Launched last week – by now you should have received your copy of the Right Homes, Right Places leaflet – the public consultation on the Local Plan Update (LPU) has started.
With the old Local Plan long having been ruled obsolete by Government decree and Planning Inspectorate diktat, our Borough’s green places are under pressure like never before, so this week’s commentary looks at what IS in the Plan and what isn’t.
Why do we need a plan?
During Britain’s industrial revolution, there was a laissez-faire system in place and the result was William Blake’s “dark satanic mills” where the average person was fortunate to live much past the age of 40.
Two centuries later and expectations have changed as we’re better sheltered, better fed and better educated than before, plus we have safer employment as well.
But this didn’t happen by accident, so Local Authorities like WBC are required pull the draft Local Plan together for us to consider.
What should be planned
To give you an idea of what’s involved in creating a Local Plan, there’s some simple choices you make when deciding what you need and what you want in your life.
Daily needs can be as simple as home, work and travelling between them. If you’ve a young family, then this becomes home, school, work and travelling from one to another and back again.
To support this, there’s minute to minute necessities such as mains water, electricity, gas, drainage and communications, then weekly things like food shopping and waste disposal.
Then from time to time you’ll need doctor’s and dentist’s surgeries, a hospital perhaps and elderly care homes.
Somewhere in between, you’re going to want leisure spaces, cinemas, libraries, restaurants, greenery, sports facilities and so on.
And if you’re to have any choice as to what you can afford and when and where you can get it, then somebody needs to provide it all, getting it in place by the time it’s needed and built in a way and with available resources so that it isn’t too costly – environmentally as well as financially.
The Right Homes, Right Places leaflet forms
an introduction to the 260-page LPU titled Draft Plan 2020, which itself is an overview of the
90 documents totalling 2,975 pages that have been published on WBC’s website – in 10 sections.
It’s going to take a while to absorb all this, so what follows comes form a brief skim of the 260 pager itself.
In the “spatial strategies” it describes where the five big developments are going to be located, together with the new schools, while in the “housing strategies” it talks of the numbers of homes of each type to be delivered.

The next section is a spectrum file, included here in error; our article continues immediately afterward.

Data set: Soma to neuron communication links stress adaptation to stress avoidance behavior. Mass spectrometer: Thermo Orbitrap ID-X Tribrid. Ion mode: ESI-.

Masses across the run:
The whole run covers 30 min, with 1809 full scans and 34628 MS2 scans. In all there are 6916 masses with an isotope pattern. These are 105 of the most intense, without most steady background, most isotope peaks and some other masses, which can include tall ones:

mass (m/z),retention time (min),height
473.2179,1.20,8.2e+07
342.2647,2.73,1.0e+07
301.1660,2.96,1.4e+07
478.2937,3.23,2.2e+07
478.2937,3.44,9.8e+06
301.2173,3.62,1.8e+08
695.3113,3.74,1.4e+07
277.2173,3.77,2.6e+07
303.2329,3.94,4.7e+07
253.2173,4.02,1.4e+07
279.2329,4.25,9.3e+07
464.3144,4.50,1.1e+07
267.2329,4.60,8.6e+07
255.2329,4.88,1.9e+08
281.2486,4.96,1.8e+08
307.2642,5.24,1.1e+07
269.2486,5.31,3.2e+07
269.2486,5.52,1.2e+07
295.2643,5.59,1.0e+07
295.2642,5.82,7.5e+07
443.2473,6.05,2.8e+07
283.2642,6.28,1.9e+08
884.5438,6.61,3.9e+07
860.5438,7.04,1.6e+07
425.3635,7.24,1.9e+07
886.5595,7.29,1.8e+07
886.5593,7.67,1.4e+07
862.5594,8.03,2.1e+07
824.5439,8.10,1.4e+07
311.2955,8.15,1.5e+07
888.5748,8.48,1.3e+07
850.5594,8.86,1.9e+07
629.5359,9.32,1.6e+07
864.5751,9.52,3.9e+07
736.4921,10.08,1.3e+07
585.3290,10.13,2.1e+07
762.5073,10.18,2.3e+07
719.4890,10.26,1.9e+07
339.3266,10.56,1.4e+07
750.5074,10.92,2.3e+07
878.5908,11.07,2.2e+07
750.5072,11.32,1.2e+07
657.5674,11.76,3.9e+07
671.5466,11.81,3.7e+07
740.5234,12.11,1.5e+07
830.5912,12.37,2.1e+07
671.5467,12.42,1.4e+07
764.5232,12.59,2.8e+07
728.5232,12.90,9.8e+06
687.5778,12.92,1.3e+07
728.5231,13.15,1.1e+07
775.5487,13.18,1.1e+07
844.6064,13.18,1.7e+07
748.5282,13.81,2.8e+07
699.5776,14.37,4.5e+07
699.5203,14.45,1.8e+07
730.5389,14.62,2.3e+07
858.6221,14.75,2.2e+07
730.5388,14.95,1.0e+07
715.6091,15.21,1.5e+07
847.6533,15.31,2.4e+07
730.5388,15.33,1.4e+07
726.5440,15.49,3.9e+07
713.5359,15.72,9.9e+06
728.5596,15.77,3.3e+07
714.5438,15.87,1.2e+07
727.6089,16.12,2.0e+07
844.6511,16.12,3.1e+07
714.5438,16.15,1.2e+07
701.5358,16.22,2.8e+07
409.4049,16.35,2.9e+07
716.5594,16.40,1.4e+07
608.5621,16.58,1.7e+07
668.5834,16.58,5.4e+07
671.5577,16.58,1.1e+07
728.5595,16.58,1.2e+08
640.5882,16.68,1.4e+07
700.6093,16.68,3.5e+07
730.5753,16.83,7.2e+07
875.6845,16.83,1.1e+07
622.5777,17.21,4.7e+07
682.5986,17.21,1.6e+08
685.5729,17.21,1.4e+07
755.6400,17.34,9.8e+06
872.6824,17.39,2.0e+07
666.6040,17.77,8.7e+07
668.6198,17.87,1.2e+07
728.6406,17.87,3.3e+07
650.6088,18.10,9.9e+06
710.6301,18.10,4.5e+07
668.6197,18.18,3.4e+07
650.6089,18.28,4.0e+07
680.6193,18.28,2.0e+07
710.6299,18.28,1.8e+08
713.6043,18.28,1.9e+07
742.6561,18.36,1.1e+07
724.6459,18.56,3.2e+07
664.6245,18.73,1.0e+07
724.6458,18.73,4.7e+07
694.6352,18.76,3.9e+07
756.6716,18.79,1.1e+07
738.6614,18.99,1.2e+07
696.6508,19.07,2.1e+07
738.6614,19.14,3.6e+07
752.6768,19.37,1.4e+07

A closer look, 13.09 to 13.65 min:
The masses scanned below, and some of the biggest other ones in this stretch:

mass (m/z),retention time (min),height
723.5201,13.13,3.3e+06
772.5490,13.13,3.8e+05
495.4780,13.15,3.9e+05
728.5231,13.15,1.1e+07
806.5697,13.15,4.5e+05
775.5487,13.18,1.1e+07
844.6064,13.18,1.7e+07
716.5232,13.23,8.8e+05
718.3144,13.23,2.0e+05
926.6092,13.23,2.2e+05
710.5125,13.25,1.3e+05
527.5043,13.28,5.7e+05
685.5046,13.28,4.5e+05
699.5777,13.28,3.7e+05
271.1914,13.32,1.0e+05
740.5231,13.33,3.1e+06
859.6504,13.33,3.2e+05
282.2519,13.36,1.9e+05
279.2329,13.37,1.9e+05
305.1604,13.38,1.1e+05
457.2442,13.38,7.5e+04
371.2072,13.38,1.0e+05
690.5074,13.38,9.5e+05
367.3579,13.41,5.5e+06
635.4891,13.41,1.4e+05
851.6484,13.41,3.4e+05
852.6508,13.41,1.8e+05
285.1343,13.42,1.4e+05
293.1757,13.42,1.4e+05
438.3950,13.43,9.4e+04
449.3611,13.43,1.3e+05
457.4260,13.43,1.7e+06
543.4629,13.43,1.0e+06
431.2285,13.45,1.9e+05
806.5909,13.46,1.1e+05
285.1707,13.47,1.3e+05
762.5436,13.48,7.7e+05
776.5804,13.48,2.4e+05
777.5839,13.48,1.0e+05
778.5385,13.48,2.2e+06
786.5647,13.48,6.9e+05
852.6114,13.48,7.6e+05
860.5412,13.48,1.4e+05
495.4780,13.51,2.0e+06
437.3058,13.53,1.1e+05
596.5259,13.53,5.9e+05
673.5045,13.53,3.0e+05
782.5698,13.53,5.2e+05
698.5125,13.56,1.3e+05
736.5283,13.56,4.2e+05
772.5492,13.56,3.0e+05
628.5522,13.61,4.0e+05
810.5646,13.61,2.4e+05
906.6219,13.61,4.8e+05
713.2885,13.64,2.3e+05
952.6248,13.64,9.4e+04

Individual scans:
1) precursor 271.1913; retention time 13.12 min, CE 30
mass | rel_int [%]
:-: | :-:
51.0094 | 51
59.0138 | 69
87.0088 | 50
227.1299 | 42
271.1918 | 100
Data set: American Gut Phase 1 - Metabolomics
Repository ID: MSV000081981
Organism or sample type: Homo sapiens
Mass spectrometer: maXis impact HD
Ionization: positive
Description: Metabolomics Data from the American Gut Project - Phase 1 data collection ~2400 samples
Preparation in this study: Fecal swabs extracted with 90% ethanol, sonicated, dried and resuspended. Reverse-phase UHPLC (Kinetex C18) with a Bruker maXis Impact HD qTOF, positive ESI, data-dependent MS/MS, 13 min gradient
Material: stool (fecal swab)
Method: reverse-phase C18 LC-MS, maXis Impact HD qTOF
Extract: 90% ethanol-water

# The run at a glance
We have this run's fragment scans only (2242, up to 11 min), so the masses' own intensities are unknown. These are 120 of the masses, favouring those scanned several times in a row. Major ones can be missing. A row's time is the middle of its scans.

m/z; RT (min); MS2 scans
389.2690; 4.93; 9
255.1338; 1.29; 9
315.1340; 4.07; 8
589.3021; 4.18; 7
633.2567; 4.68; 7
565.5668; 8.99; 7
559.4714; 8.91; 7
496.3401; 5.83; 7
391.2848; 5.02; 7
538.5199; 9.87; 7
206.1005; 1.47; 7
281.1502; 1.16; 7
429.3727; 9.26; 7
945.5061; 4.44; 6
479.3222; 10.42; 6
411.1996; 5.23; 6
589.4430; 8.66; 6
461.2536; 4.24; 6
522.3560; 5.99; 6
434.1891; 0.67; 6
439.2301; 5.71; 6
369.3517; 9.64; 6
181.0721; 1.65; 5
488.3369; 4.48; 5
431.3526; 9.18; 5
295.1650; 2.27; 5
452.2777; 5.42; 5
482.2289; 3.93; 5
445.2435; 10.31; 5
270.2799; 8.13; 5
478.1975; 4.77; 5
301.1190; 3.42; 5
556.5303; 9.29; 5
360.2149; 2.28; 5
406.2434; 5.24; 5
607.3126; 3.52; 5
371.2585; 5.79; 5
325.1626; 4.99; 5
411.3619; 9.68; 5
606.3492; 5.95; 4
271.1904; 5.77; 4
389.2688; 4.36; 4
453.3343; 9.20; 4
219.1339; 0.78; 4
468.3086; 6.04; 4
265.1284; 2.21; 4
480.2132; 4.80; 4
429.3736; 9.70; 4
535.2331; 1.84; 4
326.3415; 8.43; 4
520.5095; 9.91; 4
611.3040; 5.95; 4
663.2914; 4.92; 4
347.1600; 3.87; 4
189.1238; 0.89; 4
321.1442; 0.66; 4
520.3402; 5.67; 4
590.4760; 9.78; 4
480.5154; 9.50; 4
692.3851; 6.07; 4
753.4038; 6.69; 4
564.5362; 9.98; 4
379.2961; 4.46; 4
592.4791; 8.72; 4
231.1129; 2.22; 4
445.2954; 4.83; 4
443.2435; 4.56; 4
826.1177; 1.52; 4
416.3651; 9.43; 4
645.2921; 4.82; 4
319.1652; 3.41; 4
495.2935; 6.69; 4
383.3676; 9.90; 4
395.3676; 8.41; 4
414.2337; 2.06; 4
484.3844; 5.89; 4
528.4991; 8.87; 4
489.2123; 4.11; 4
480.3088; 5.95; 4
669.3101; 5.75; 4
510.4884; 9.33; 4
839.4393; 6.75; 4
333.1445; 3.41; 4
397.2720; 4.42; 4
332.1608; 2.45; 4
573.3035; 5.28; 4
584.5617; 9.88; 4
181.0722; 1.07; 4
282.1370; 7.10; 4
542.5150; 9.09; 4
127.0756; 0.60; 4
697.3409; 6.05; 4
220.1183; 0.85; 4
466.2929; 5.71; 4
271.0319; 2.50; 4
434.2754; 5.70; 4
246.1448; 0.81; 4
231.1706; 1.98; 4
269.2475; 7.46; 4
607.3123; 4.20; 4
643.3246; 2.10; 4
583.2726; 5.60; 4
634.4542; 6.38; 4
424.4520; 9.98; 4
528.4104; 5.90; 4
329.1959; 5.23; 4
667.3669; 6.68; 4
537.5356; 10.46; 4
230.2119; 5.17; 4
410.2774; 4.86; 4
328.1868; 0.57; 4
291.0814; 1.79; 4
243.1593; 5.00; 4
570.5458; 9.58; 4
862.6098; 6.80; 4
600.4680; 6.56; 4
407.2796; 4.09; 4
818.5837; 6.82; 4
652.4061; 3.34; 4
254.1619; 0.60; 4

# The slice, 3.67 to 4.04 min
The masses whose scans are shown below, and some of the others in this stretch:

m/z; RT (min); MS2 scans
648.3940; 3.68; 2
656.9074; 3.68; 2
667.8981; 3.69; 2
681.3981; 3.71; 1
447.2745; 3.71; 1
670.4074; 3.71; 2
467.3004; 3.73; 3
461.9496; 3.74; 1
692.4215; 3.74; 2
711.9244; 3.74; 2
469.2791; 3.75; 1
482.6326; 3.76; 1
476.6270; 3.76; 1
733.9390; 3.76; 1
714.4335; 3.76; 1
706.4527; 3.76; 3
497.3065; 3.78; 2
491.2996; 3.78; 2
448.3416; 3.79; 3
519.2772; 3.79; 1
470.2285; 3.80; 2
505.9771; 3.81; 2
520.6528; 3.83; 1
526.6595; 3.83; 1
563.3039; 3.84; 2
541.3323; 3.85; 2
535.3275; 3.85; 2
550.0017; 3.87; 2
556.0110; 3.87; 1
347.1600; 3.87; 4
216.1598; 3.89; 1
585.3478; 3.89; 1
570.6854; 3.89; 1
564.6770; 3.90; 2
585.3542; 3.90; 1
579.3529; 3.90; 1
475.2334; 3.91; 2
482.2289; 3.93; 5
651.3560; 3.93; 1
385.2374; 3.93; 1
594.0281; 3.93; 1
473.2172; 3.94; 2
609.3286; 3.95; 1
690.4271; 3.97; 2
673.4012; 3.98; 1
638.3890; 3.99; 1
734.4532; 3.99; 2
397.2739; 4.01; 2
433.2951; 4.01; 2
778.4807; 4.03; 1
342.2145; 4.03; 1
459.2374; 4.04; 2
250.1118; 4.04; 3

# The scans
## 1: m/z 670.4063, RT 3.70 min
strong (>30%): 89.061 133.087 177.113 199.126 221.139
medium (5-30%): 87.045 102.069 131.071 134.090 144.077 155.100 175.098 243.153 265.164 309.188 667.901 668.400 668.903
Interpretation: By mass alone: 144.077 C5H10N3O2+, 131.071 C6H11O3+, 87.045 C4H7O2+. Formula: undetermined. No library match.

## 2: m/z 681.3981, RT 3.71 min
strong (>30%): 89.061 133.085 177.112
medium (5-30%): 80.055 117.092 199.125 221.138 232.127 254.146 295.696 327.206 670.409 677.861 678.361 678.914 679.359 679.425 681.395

In the “economy: jobs and retail strategies”
it talks a little about employment and then about shops.
The “connections strategies” talk of the goals of sustainable transport with shorter journeys and makes the point that we are to “maximise integration of and interchange between transport modes” (translations into English will be welcomed), and mentions a Local Transport Plan.
And what isn’t?
At a strategic level, I haven’t found anything yet about finances (i.e. how everything’s funded), nor anything on a Clinical Care Strategy (i.e. Hospital beds, doctors appointments etc) nor even a Design and Community Code of the sort that Poundbury uses so effectively.
At a tactical level, I couldn’t find numbers of parking spaces and vehicle chargers per house, nor when the A329M is going to be fixed. Nor was there anything to indicate that the Borough will stop flinging resources at expensive civic vanity projects and start using the dosh to solve the problems that the last Local Plan caused.
In between those two levels, there was nothing to show that the Borough had learned how to manage the 5 year land supply, nor were there any goals or metrics being set so that residents can understand whether everything’s working to plan or not.
So there you have it.
The plan, the whole plan, and nothing but the plan.
Or perhaps that should read
The plan, the hole plan, and nothing like a plan.
Your opinion counts
When you’ve absorbed all you want, there’s an online survey or a written report form where you can tell WBC what you think – constructive as well as critical comments are equally important.
If you’re a fan of Soylent Green, you might want to look at whether this LPU is going to solve or add to the problems that the last Local Plan gave us (traffic jams, doctor’s appointments etc).
If you’re an opponent of Readingstoke, you’ll probably want to put forward a well thought through alternative, then get on the case of proving how it’s better than WBC’s proposal.
The Acton Diet
January’s Full Council meeting had no debate on the Local Plan.
February’s Full Council meeting will focus on the Budget.
March’s Full Council meeting takes place the day before the LPU consultation closes.
Having previously banned opposition parties from the (secret) Grazeley working group, WBC is allowing less consulation time for a complex Local Plan for Housing than Government is allowing for changing the publication of some Housing Supply statistics.